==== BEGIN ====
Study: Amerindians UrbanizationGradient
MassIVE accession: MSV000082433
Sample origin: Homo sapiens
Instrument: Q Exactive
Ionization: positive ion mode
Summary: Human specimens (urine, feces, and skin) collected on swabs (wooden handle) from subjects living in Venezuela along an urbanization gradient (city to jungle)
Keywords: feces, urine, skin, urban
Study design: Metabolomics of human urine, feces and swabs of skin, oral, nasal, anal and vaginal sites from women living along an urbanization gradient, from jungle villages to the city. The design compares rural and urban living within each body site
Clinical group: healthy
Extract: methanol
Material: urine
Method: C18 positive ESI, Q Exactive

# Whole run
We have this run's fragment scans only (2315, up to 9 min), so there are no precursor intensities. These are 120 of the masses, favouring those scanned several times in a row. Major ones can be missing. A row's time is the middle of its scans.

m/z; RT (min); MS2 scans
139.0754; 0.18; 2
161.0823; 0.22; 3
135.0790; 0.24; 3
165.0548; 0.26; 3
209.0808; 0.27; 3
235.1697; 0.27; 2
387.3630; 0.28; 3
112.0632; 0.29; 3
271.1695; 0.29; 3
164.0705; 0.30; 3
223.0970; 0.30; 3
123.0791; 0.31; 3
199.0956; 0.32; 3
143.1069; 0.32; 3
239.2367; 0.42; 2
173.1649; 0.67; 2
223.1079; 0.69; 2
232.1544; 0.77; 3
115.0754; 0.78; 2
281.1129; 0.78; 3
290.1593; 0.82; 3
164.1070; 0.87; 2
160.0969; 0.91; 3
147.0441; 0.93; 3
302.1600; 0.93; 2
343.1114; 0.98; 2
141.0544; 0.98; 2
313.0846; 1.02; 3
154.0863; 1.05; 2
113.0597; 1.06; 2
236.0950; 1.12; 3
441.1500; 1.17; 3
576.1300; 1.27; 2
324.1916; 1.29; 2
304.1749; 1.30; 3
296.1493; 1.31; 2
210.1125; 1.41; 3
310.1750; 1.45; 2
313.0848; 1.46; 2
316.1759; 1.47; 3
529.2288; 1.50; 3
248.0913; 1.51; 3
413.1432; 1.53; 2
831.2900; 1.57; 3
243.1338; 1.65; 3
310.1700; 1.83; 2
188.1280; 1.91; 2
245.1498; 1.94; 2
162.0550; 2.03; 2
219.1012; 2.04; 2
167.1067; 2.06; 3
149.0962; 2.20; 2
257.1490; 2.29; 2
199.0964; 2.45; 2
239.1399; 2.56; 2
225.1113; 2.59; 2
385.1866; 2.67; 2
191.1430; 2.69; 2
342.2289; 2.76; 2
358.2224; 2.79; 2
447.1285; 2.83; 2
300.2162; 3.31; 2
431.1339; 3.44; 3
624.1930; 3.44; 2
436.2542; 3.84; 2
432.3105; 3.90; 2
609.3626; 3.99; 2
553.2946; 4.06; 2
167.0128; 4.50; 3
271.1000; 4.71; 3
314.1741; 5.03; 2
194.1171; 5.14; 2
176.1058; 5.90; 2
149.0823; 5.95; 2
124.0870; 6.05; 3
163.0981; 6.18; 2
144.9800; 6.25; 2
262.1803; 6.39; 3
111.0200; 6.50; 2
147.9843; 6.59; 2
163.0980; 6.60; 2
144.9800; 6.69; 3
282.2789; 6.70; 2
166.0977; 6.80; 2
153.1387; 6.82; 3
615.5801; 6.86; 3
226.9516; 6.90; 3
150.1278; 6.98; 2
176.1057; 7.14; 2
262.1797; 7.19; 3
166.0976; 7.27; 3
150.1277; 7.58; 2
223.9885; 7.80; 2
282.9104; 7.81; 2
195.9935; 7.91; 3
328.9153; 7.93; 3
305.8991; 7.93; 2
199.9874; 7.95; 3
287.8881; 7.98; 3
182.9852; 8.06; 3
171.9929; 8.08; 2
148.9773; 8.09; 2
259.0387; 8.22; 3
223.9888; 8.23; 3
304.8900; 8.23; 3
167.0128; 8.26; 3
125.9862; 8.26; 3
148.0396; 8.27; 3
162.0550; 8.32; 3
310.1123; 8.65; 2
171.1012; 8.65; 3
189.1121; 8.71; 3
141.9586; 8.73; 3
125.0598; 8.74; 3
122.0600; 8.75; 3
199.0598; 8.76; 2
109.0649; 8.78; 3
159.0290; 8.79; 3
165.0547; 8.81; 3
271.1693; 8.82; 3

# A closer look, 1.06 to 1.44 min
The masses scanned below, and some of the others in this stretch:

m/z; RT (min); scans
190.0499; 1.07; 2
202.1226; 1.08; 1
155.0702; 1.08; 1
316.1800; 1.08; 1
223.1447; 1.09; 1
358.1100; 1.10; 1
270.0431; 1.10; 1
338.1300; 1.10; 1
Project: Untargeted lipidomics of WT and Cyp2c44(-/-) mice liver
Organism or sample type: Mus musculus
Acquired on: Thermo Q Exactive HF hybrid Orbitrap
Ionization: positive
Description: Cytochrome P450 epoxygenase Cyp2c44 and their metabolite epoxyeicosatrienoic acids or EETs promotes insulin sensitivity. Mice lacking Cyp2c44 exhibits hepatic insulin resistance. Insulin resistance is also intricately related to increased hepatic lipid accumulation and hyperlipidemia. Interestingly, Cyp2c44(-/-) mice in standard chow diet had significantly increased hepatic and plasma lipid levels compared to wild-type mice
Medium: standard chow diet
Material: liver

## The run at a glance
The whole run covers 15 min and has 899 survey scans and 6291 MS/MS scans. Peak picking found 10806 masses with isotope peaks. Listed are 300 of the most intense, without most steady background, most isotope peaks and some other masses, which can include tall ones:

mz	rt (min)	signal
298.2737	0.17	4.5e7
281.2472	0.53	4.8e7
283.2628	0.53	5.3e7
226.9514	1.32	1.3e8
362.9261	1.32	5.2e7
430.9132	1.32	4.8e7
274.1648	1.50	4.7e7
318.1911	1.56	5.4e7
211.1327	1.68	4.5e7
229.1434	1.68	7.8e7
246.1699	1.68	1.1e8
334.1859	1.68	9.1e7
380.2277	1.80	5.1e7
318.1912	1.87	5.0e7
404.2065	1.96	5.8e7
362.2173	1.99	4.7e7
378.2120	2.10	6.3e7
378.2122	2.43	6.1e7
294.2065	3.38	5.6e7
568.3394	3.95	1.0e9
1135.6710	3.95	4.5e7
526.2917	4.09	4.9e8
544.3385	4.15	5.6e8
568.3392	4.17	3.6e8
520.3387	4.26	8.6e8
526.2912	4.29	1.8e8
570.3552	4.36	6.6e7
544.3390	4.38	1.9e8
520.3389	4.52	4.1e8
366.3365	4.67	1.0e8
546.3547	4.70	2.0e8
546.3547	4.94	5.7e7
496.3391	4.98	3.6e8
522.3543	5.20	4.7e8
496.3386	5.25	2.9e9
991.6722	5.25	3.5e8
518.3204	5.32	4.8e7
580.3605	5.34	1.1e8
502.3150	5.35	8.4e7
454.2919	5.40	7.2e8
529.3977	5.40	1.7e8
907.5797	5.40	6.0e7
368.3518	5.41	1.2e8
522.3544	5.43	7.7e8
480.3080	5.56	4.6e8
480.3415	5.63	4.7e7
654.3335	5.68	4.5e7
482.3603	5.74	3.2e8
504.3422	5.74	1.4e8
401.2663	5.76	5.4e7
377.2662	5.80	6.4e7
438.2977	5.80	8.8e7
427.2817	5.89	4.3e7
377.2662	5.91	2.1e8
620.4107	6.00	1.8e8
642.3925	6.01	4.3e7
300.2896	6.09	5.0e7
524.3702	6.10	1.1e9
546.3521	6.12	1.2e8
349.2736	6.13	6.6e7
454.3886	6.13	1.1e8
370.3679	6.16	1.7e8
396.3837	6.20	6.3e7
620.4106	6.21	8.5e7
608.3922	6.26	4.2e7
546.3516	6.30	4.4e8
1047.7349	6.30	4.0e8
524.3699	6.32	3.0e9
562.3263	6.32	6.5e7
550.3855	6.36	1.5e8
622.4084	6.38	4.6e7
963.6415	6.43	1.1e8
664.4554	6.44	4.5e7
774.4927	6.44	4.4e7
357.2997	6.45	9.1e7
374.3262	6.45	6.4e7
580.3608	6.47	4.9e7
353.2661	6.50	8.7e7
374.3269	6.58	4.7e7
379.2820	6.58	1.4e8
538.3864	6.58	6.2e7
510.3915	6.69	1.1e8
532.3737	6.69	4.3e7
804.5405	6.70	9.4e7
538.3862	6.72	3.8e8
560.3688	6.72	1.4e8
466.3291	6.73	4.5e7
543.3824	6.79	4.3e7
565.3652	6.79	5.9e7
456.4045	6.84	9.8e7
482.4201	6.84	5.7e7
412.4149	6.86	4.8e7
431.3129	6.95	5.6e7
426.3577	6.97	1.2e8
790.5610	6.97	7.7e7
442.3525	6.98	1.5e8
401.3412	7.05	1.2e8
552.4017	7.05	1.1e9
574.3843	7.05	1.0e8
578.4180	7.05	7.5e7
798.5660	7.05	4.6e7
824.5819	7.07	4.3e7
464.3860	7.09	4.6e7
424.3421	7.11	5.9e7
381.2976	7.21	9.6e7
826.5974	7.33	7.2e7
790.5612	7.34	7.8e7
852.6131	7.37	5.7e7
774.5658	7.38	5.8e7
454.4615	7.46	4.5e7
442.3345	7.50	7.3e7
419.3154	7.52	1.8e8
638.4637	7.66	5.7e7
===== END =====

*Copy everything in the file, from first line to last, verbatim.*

Study: Amerindians UrbanizationGradient
MassIVE accession: MSV000082433
Sample origin: Homo sapiens
Instrument: Q Exactive
Ionization: positive ion mode
Summary: Human specimens (urine, feces, and skin) collected on swabs (wooden handle) from subjects living in Venezuela along an urbanization gradient (city to jungle)
Keywords: feces, urine, skin, urban
Study design: Metabolomics of human urine, feces and swabs of skin, oral, nasal, anal and vaginal sites from women living along an urbanization gradient, from jungle villages to the city. The design compares rural and urban living within each body site
Clinical group: healthy
Extract: methanol
Material: urine
Method: C18 positive ESI, Q Exactive

# Whole run
We have this run's fragment scans only (2315, up to 9 min), so there are no precursor intensities. These are 120 of the masses, favouring those scanned several times in a row. Major ones can be missing. A row's time is the middle of its scans.

m/z; RT (min); MS2 scans
139.0754; 0.18; 2
161.0823; 0.22; 3
135.0790; 0.24; 3
165.0548; 0.26; 3
209.0808; 0.27; 3
235.1697; 0.27; 2
387.3630; 0.28; 3
112.0632; 0.29; 3
271.1695; 0.29; 3
164.0705; 0.30; 3
223.0970; 0.30; 3
123.0791; 0.31; 3
199.0956; 0.32; 3
143.1069; 0.32; 3
239.2367; 0.42; 2
173.1649; 0.67; 2
223.1079; 0.69; 2
232.1544; 0.77; 3
115.0754; 0.78; 2
281.1129; 0.78; 3
290.1593; 0.82; 3
164.1070; 0.87; 2
160.0969; 0.91; 3
147.0441; 0.93; 3
302.1600; 0.93; 2
343.1114; 0.98; 2
141.0544; 0.98; 2
313.0846; 1.02; 3
154.0863; 1.05; 2
113.0597; 1.06; 2
236.0950; 1.12; 3
441.1500; 1.17; 3
576.1300; 1.27; 2
324.1916; 1.29; 2
304.1749; 1.30; 3
296.1493; 1.31; 2
210.1125; 1.41; 3
310.1750; 1.45; 2
313.0848; 1.46; 2
316.1759; 1.47; 3
529.2288; 1.50; 3
248.0913; 1.51; 3
413.1432; 1.53; 2
831.2900; 1.57; 3
243.1338; 1.65; 3
310.1700; 1.83; 2
188.1280; 1.91; 2
245.1498; 1.94; 2
162.0550; 2.03; 2
219.1012; 2.04; 2
167.1067; 2.06; 3
149.0962; 2.20; 2
257.1490; 2.29; 2
199.0964; 2.45; 2
239.1399; 2.56; 2
225.1113; 2.59; 2
385.1866; 2.67; 2
191.1430; 2.69; 2
342.2289; 2.76; 2
358.2224; 2.79; 2
447.1285; 2.83; 2
300.2162; 3.31; 2
431.1339; 3.44; 3
624.1930; 3.44; 2
436.2542; 3.84; 2
432.3105; 3.90; 2
609.3626; 3.99; 2
553.2946; 4.06; 2
167.0128; 4.50; 3
271.1000; 4.71; 3
314.1741; 5.03; 2
194.1171; 5.14; 2
176.1058; 5.90; 2
149.0823; 5.95; 2
124.0870; 6.05; 3
163.0981; 6.18; 2
144.9800; 6.25; 2
262.1803; 6.39; 3
111.0200; 6.50; 2
147.9843; 6.59; 2
163.0980; 6.60; 2
144.9800; 6.69; 3
282.2789; 6.70; 2
166.0977; 6.80; 2
153.1387; 6.82; 3
615.5801; 6.86; 3
226.9516; 6.90; 3
150.1278; 6.98; 2
176.1057; 7.14; 2
262.1797; 7.19; 3
166.0976; 7.27; 3
150.1277; 7.58; 2
223.9885; 7.80; 2
282.9104; 7.81; 2
195.9935; 7.91; 3
328.9153; 7.93; 3
305.8991; 7.93; 2
199.9874; 7.95; 3
287.8881; 7.98; 3
182.9852; 8.06; 3
171.9929; 8.08; 2
148.9773; 8.09; 2
259.0387; 8.22; 3
223.9888; 8.23; 3
304.8900; 8.23; 3
167.0128; 8.26; 3
125.9862; 8.26; 3
148.0396; 8.27; 3
162.0550; 8.32; 3
310.1123; 8.65; 2
171.1012; 8.65; 3
189.1121; 8.71; 3
141.9586; 8.73; 3
125.0598; 8.74; 3
122.0600; 8.75; 3
199.0598; 8.76; 2
109.0649; 8.78; 3
159.0290; 8.79; 3
165.0547; 8.81; 3
271.1693; 8.82; 3

# A closer look, 1.06 to 1.44 min
The masses scanned below, and some of the others in this stretch:

m/z; RT (min); scans
190.0499; 1.07; 2
202.1226; 1.08; 1
155.0702; 1.08; 1
316.1800; 1.08; 1
223.1447; 1.09; 1
358.1100; 1.10; 1
270.0431; 1.10; 1
338.1300; 1.10; 1
Project: Untargeted lipidomics of WT and Cyp2c44(-/-) mice liver
Organism or sample type: Mus musculus
Acquired on: Thermo Q Exactive HF hybrid Orbitrap
Ionization: positive
Description: Cytochrome P450 epoxygenase Cyp2c44 and their metabolite epoxyeicosatrienoic acids or EETs promotes insulin sensitivity. Mice lacking Cyp2c44 exhibits hepatic insulin resistance. Insulin resistance is also intricately related to increased hepatic lipid accumulation and hyperlipidemia. Interestingly, Cyp2c44(-/-) mice in standard chow diet had significantly increased hepatic and plasma lipid levels compared to wild-type mice
Medium: standard chow diet
Material: liver

## The run at a glance
The whole run covers 15 min and has 899 survey scans and 6291 MS/MS scans. Peak picking found 10806 masses with isotope peaks. Listed are 300 of the most intense, without most steady background, most isotope peaks and some other masses, which can include tall ones:

mz	rt (min)	signal
298.2737	0.17	4.5e7
281.2472	0.53	4.8e7
283.2628	0.53	5.3e7
226.9514	1.32	1.3e8
362.9261	1.32	5.2e7
430.9132	1.32	4.8e7
274.1648	1.50	4.7e7
318.1911	1.56	5.4e7
211.1327	1.68	4.5e7
229.1434	1.68	7.8e7
246.1699	1.68	1.1e8
334.1859	1.68	9.1e7
380.2277	1.80	5.1e7
318.1912	1.87	5.0e7
404.2065	1.96	5.8e7
362.2173	1.99	4.7e7
378.2120	2.10	6.3e7
378.2122	2.43	6.1e7
294.2065	3.38	5.6e7
568.3394	3.95	1.0e9
1135.6710	3.95	4.5e7
526.2917	4.09	4.9e8
544.3385	4.15	5.6e8
568.3392	4.17	3.6e8
520.3387	4.26	8.6e8
526.2912	4.29	1.8e8
570.3552	4.36	6.6e7
544.3390	4.38	1.9e8
520.3389	4.52	4.1e8
366.3365	4.67	1.0e8
546.3547	4.70	2.0e8
546.3547	4.94	5.7e7
496.3391	4.98	3.6e8
522.3543	5.20	4.7e8
496.3386	5.25	2.9e9
991.6722	5.25	3.5e8
518.3204	5.32	4.8e7
580.3605	5.34	1.1e8
502.3150	5.35	8.4e7
454.2919	5.40	7.2e8
529.3977	5.40	1.7e8
907.5797	5.40	6.0e7
368.3518	5.41	1.2e8
522.3544	5.43	7.7e8
480.3080	5.56	4.6e8
480.3415	5.63	4.7e7
654.3335	5.68	4.5e7
482.3603	5.74	3.2e8
504.3422	5.74	1.4e8
401.2663	5.76	5.4e7
377.2662	5.80	6.4e7
438.2977	5.80	8.8e7
427.2817	5.89	4.3e7
377.2662	5.91	2.1e8
620.4107	6.00	1.8e8
642.3925	6.01	4.3e7
300.2896	6.09	5.0e7
524.3702	6.10	1.1e9
546.3521	6.12	1.2e8
349.2736	6.13	6.6e7
454.3886	6.13	1.1e8
370.3679	6.16	1.7e8
396.3837	6.20	6.3e7
620.4106	6.21	8.5e7
608.3922	6.26	4.2e7
546.3516	6.30	4.4e8
1047.7349	6.30	4.0e8
524.3699	6.32	3.0e9
562.3263	6.32	6.5e7
550.3855	6.36	1.5e8
622.4084	6.38	4.6e7
963.6415	6.43	1.1e8
664.4554	6.44	4.5e7
774.4927	6.44	4.4e7
357.2997	6.45	9.1e7
374.3262	6.45	6.4e7
580.3608	6.47	4.9e7
353.2661	6.50	8.7e7
374.3269	6.58	4.7e7
379.2820	6.58	1.4e8
538.3864	6.58	6.2e7
510.3915	6.69	1.1e8
532.3737	6.69	4.3e7
804.5405	6.70	9.4e7
538.3862	6.72	3.8e8
560.3688	6.72	1.4e8
466.3291	6.73	4.5e7
543.3824	6.79	4.3e7
565.3652	6.79	5.9e7
456.4045	6.84	9.8e7
482.4201	6.84	5.7e7
412.4149	6.86	4.8e7
431.3129	6.95	5.6e7
426.3577	6.97	1.2e8
790.5610	6.97	7.7e7
442.3525	6.98	1.5e8
401.3412	7.05	1.2e8
552.4017	7.05	1.1e9
574.3843	7.05	1.0e8
578.4180	7.05	7.5e7
798.5660	7.05	4.6e7
824.5819	7.07	4.3e7
464.3860	7.09	4.6e7
424.3421	7.11	5.9e7
381.2976	7.21	9.6e7
826.5974	7.33	7.2e7
790.5612	7.34	7.8e7
852.6131	7.37	5.7e7
774.5658	7.38	5.8e7
454.4615	7.46	4.5e7
442.3345	7.50	7.3e7
419.3154	7.52	1.8e8
638.4637	7.66	5.7e7